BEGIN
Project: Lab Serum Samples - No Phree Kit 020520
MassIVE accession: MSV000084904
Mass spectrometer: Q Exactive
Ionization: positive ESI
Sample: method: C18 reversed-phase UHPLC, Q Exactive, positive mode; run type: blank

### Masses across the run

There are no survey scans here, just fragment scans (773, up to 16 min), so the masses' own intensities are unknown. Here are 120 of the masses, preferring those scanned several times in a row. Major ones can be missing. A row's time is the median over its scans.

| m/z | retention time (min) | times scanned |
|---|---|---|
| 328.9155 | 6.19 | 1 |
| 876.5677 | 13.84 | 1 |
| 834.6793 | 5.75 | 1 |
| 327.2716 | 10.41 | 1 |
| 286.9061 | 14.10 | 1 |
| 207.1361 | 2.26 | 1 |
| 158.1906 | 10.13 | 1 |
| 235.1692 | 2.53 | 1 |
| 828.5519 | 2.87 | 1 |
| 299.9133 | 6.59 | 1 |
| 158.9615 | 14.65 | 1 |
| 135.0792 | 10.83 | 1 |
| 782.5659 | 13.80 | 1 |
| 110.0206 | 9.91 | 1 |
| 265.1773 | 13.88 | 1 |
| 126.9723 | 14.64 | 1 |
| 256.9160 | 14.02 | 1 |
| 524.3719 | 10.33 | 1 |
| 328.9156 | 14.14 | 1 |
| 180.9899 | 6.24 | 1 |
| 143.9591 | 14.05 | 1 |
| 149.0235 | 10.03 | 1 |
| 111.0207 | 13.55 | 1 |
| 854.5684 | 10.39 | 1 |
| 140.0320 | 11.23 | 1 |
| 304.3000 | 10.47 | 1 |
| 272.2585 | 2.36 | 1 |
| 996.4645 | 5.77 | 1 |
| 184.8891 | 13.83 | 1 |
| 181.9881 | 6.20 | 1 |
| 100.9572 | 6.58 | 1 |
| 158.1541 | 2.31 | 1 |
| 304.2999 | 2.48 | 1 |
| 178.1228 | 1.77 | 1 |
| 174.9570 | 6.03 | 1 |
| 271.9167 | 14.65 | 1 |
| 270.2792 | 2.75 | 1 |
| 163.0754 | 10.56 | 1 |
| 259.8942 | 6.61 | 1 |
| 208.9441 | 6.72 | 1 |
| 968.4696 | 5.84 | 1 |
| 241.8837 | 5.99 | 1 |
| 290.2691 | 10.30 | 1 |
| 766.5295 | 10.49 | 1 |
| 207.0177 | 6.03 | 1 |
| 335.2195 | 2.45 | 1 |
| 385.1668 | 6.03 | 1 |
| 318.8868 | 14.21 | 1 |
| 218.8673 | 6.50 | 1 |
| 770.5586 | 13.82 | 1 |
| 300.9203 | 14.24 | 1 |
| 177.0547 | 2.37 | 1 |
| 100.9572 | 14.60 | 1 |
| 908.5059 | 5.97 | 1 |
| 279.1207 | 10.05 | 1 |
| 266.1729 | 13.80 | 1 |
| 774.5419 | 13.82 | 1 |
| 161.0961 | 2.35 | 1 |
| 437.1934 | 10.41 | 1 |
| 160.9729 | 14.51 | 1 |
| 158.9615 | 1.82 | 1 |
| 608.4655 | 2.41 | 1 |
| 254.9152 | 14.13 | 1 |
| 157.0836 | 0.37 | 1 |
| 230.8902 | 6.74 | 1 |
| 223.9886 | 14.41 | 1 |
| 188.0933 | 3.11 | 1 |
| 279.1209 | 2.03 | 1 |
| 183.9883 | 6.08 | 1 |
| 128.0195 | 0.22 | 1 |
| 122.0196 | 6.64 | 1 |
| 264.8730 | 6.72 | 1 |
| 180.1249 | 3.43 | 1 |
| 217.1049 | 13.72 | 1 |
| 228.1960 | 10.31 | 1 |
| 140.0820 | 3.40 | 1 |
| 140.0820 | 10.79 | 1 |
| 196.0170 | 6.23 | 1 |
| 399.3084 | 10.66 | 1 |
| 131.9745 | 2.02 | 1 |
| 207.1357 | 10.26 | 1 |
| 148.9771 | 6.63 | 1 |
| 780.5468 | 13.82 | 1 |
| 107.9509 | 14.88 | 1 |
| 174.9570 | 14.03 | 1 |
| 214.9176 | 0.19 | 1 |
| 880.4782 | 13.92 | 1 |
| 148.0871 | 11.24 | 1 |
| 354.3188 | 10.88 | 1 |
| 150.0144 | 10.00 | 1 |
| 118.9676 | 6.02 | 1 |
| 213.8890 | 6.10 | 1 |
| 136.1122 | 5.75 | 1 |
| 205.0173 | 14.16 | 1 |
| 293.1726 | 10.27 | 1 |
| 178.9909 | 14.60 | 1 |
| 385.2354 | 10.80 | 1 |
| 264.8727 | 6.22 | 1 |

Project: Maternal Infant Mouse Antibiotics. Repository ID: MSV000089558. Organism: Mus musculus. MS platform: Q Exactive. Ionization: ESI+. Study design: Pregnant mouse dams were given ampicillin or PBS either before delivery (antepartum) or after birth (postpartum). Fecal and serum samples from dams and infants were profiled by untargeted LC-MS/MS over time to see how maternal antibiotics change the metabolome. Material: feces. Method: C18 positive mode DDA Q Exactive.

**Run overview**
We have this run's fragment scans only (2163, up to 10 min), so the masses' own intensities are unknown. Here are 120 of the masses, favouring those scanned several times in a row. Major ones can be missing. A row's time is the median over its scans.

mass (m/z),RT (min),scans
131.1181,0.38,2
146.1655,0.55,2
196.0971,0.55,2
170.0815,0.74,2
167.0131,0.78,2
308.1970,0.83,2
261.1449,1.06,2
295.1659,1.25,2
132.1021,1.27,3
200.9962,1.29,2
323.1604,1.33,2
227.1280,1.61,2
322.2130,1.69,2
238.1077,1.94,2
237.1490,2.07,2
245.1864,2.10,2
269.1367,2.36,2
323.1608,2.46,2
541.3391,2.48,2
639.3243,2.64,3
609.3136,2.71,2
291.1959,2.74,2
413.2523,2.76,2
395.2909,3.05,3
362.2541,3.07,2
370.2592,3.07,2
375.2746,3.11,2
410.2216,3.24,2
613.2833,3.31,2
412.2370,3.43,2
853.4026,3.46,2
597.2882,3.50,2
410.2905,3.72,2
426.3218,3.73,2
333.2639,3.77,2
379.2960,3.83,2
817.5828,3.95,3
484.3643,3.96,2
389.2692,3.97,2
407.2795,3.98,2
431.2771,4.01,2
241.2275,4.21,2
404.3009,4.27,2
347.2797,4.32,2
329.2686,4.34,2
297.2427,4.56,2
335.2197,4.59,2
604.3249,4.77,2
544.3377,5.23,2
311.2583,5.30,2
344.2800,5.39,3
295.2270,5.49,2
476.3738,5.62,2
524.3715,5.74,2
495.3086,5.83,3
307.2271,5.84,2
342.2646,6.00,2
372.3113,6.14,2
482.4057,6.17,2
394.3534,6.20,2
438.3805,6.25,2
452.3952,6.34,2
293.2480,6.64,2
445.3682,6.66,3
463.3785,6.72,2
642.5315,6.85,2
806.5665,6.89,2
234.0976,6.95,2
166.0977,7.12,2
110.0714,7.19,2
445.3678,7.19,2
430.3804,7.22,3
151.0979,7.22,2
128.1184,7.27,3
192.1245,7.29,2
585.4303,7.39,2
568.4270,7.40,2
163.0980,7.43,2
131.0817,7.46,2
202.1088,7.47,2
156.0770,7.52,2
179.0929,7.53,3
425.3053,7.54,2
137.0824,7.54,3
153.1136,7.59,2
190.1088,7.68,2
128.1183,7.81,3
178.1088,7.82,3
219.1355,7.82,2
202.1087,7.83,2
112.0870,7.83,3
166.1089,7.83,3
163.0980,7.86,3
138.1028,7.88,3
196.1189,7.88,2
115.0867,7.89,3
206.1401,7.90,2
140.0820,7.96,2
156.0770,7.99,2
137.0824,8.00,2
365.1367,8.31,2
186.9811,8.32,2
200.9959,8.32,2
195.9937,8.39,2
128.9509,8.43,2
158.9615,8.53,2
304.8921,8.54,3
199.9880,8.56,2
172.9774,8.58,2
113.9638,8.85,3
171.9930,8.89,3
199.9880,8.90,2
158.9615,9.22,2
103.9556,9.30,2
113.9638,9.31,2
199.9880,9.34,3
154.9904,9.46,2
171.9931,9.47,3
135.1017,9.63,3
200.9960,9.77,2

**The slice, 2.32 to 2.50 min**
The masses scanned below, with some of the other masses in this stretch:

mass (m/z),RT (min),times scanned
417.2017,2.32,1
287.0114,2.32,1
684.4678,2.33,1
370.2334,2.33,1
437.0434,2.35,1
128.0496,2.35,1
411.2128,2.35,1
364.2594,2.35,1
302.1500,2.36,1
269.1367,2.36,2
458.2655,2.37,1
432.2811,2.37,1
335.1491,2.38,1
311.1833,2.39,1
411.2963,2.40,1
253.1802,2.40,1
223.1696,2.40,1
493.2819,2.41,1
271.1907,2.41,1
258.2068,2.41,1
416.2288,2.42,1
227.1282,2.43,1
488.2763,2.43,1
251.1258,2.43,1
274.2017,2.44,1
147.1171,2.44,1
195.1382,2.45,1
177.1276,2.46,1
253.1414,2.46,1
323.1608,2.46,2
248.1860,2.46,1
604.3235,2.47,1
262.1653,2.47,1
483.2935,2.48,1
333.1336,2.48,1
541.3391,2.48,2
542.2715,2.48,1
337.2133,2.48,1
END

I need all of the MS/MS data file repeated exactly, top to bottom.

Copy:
Project: Lab Serum Samples - No Phree Kit 020520
MassIVE accession: MSV000084904
Mass spectrometer: Q Exactive
Ionization: positive ESI
Sample: method: C18 reversed-phase UHPLC, Q Exactive, positive mode; run type: blank

### Masses across the run

There are no survey scans here, just fragment scans (773, up to 16 min), so the masses' own intensities are unknown. Here are 120 of the masses, preferring those scanned several times in a row. Major ones can be missing. A row's time is the median over its scans.

| m/z | retention time (min) | times scanned |
|---|---|---|
| 328.9155 | 6.19 | 1 |
| 876.5677 | 13.84 | 1 |
| 834.6793 | 5.75 | 1 |
| 327.2716 | 10.41 | 1 |
| 286.9061 | 14.10 | 1 |
| 207.1361 | 2.26 | 1 |
| 158.1906 | 10.13 | 1 |
| 235.1692 | 2.53 | 1 |
| 828.5519 | 2.87 | 1 |
| 299.9133 | 6.59 | 1 |
| 158.9615 | 14.65 | 1 |
| 135.0792 | 10.83 | 1 |
| 782.5659 | 13.80 | 1 |
| 110.0206 | 9.91 | 1 |
| 265.1773 | 13.88 | 1 |
| 126.9723 | 14.64 | 1 |
| 256.9160 | 14.02 | 1 |
| 524.3719 | 10.33 | 1 |
| 328.9156 | 14.14 | 1 |
| 180.9899 | 6.24 | 1 |
| 143.9591 | 14.05 | 1 |
| 149.0235 | 10.03 | 1 |
| 111.0207 | 13.55 | 1 |
| 854.5684 | 10.39 | 1 |
| 140.0320 | 11.23 | 1 |
| 304.3000 | 10.47 | 1 |
| 272.2585 | 2.36 | 1 |
| 996.4645 | 5.77 | 1 |
| 184.8891 | 13.83 | 1 |
| 181.9881 | 6.20 | 1 |
| 100.9572 | 6.58 | 1 |
| 158.1541 | 2.31 | 1 |
| 304.2999 | 2.48 | 1 |
| 178.1228 | 1.77 | 1 |
| 174.9570 | 6.03 | 1 |
| 271.9167 | 14.65 | 1 |
| 270.2792 | 2.75 | 1 |
| 163.0754 | 10.56 | 1 |
| 259.8942 | 6.61 | 1 |
| 208.9441 | 6.72 | 1 |
| 968.4696 | 5.84 | 1 |
| 241.8837 | 5.99 | 1 |
| 290.2691 | 10.30 | 1 |
| 766.5295 | 10.49 | 1 |
| 207.0177 | 6.03 | 1 |
| 335.2195 | 2.45 | 1 |
| 385.1668 | 6.03 | 1 |
| 318.8868 | 14.21 | 1 |
| 218.8673 | 6.50 | 1 |
| 770.5586 | 13.82 | 1 |
| 300.9203 | 14.24 | 1 |
| 177.0547 | 2.37 | 1 |
| 100.9572 | 14.60 | 1 |
| 908.5059 | 5.97 | 1 |
| 279.1207 | 10.05 | 1 |
| 266.1729 | 13.80 | 1 |
| 774.5419 | 13.82 | 1 |
| 161.0961 | 2.35 | 1 |
| 437.1934 | 10.41 | 1 |
| 160.9729 | 14.51 | 1 |
| 158.9615 | 1.82 | 1 |
| 608.4655 | 2.41 | 1 |
| 254.9152 | 14.13 | 1 |
| 157.0836 | 0.37 | 1 |
| 230.8902 | 6.74 | 1 |
| 223.9886 | 14.41 | 1 |
| 188.0933 | 3.11 | 1 |
| 279.1209 | 2.03 | 1 |
| 183.9883 | 6.08 | 1 |
| 128.0195 | 0.22 | 1 |
| 122.0196 | 6.64 | 1 |
| 264.8730 | 6.72 | 1 |
| 180.1249 | 3.43 | 1 |
| 217.1049 | 13.72 | 1 |
| 228.1960 | 10.31 | 1 |
| 140.0820 | 3.40 | 1 |
| 140.0820 | 10.79 | 1 |
| 196.0170 | 6.23 | 1 |
| 399.3084 | 10.66 | 1 |
| 131.9745 | 2.02 | 1 |
| 207.1357 | 10.26 | 1 |
| 148.9771 | 6.63 | 1 |
| 780.5468 | 13.82 | 1 |
| 107.9509 | 14.88 | 1 |
| 174.9570 | 14.03 | 1 |
| 214.9176 | 0.19 | 1 |
| 880.4782 | 13.92 | 1 |
| 148.0871 | 11.24 | 1 |
| 354.3188 | 10.88 | 1 |
| 150.0144 | 10.00 | 1 |
| 118.9676 | 6.02 | 1 |
| 213.8890 | 6.10 | 1 |
| 136.1122 | 5.75 | 1 |
| 205.0173 | 14.16 | 1 |
| 293.1726 | 10.27 | 1 |
| 178.9909 | 14.60 | 1 |
| 385.2354 | 10.80 | 1 |
| 264.8727 | 6.22 | 1 |

Project: Maternal Infant Mouse Antibiotics. Repository ID: MSV000089558. Organism: Mus musculus. MS platform: Q Exactive. Ionization: ESI+. Study design: Pregnant mouse dams were given ampicillin or PBS either before delivery (antepartum) or after birth (postpartum). Fecal and serum samples from dams and infants were profiled by untargeted LC-MS/MS over time to see how maternal antibiotics change the metabolome. Material: feces. Method: C18 positive mode DDA Q Exactive.

**Run overview**
We have this run's fragment scans only (2163, up to 10 min), so the masses' own intensities are unknown. Here are 120 of the masses, favouring those scanned several times in a row. Major ones can be missing. A row's time is the median over its scans.

mass (m/z),RT (min),scans
131.1181,0.38,2
146.1655,0.55,2
196.0971,0.55,2
170.0815,0.74,2
167.0131,0.78,2
308.1970,0.83,2
261.1449,1.06,2
295.1659,1.25,2
132.1021,1.27,3
200.9962,1.29,2
323.1604,1.33,2
227.1280,1.61,2
322.2130,1.69,2
238.1077,1.94,2
237.1490,2.07,2
245.1864,2.10,2
269.1367,2.36,2
323.1608,2.46,2
541.3391,2.48,2
639.3243,2.64,3
609.3136,2.71,2
291.1959,2.74,2
413.2523,2.76,2
395.2909,3.05,3
362.2541,3.07,2
370.2592,3.07,2
375.2746,3.11,2
410.2216,3.24,2
613.2833,3.31,2
412.2370,3.43,2
853.4026,3.46,2
597.2882,3.50,2
410.2905,3.72,2
426.3218,3.73,2
333.2639,3.77,2
379.2960,3.83,2
817.5828,3.95,3
484.3643,3.96,2
389.2692,3.97,2
407.2795,3.98,2
431.2771,4.01,2
241.2275,4.21,2
404.3009,4.27,2
347.2797,4.32,2
329.2686,4.34,2
297.2427,4.56,2
335.2197,4.59,2
604.3249,4.77,2
544.3377,5.23,2
311.2583,5.30,2
344.2800,5.39,3
295.2270,5.49,2
476.3738,5.62,2
524.3715,5.74,2
495.3086,5.83,3
307.2271,5.84,2
342.2646,6.00,2
372.3113,6.14,2
482.4057,6.17,2
394.3534,6.20,2
438.3805,6.25,2
452.3952,6.34,2
293.2480,6.64,2
445.3682,6.66,3
463.3785,6.72,2
642.5315,6.85,2
806.5665,6.89,2
234.0976,6.95,2
166.0977,7.12,2
110.0714,7.19,2
445.3678,7.19,2
430.3804,7.22,3
151.0979,7.22,2
128.1184,7.27,3
192.1245,7.29,2
585.4303,7.39,2
568.4270,7.40,2
163.0980,7.43,2
131.0817,7.46,2
202.1088,7.47,2
156.0770,7.52,2
179.0929,7.53,3
425.3053,7.54,2
137.0824,7.54,3
153.1136,7.59,2
190.1088,7.68,2
128.1183,7.81,3
178.1088,7.82,3
219.1355,7.82,2
202.1087,7.83,2
112.0870,7.83,3
166.1089,7.83,3
163.0980,7.86,3
138.1028,7.88,3
196.1189,7.88,2
115.0867,7.89,3
206.1401,7.90,2
140.0820,7.96,2
156.0770,7.99,2
137.0824,8.00,2
365.1367,8.31,2
186.9811,8.32,2
200.9959,8.32,2
195.9937,8.39,2
128.9509,8.43,2
158.9615,8.53,2
304.8921,8.54,3
199.9880,8.56,2
172.9774,8.58,2
113.9638,8.85,3
171.9930,8.89,3
199.9880,8.90,2
158.9615,9.22,2
103.9556,9.30,2
113.9638,9.31,2
199.9880,9.34,3
154.9904,9.46,2
171.9931,9.47,3
135.1017,9.63,3
200.9960,9.77,2

**The slice, 2.32 to 2.50 min**
The masses scanned below, with some of the other masses in this stretch:

mass (m/z),RT (min),times scanned
417.2017,2.32,1
287.0114,2.32,1
684.4678,2.33,1
370.2334,2.33,1
437.0434,2.35,1
128.0496,2.35,1
411.2128,2.35,1
364.2594,2.35,1
302.1500,2.36,1
269.1367,2.36,2
458.2655,2.37,1
432.2811,2.37,1
335.1491,2.38,1
311.1833,2.39,1
411.2963,2.40,1
253.1802,2.40,1
223.1696,2.40,1
493.2819,2.41,1
271.1907,2.41,1
258.2068,2.41,1
416.2288,2.42,1
227.1282,2.43,1
488.2763,2.43,1
251.1258,2.43,1
274.2017,2.44,1
147.1171,2.44,1
195.1382,2.45,1
177.1276,2.46,1
253.1414,2.46,1
323.1608,2.46,2
248.1860,2.46,1
604.3235,2.47,1
262.1653,2.47,1
483.2935,2.48,1
333.1336,2.48,1
541.3391,2.48,2
542.2715,2.48,1
337.2133,2.48,1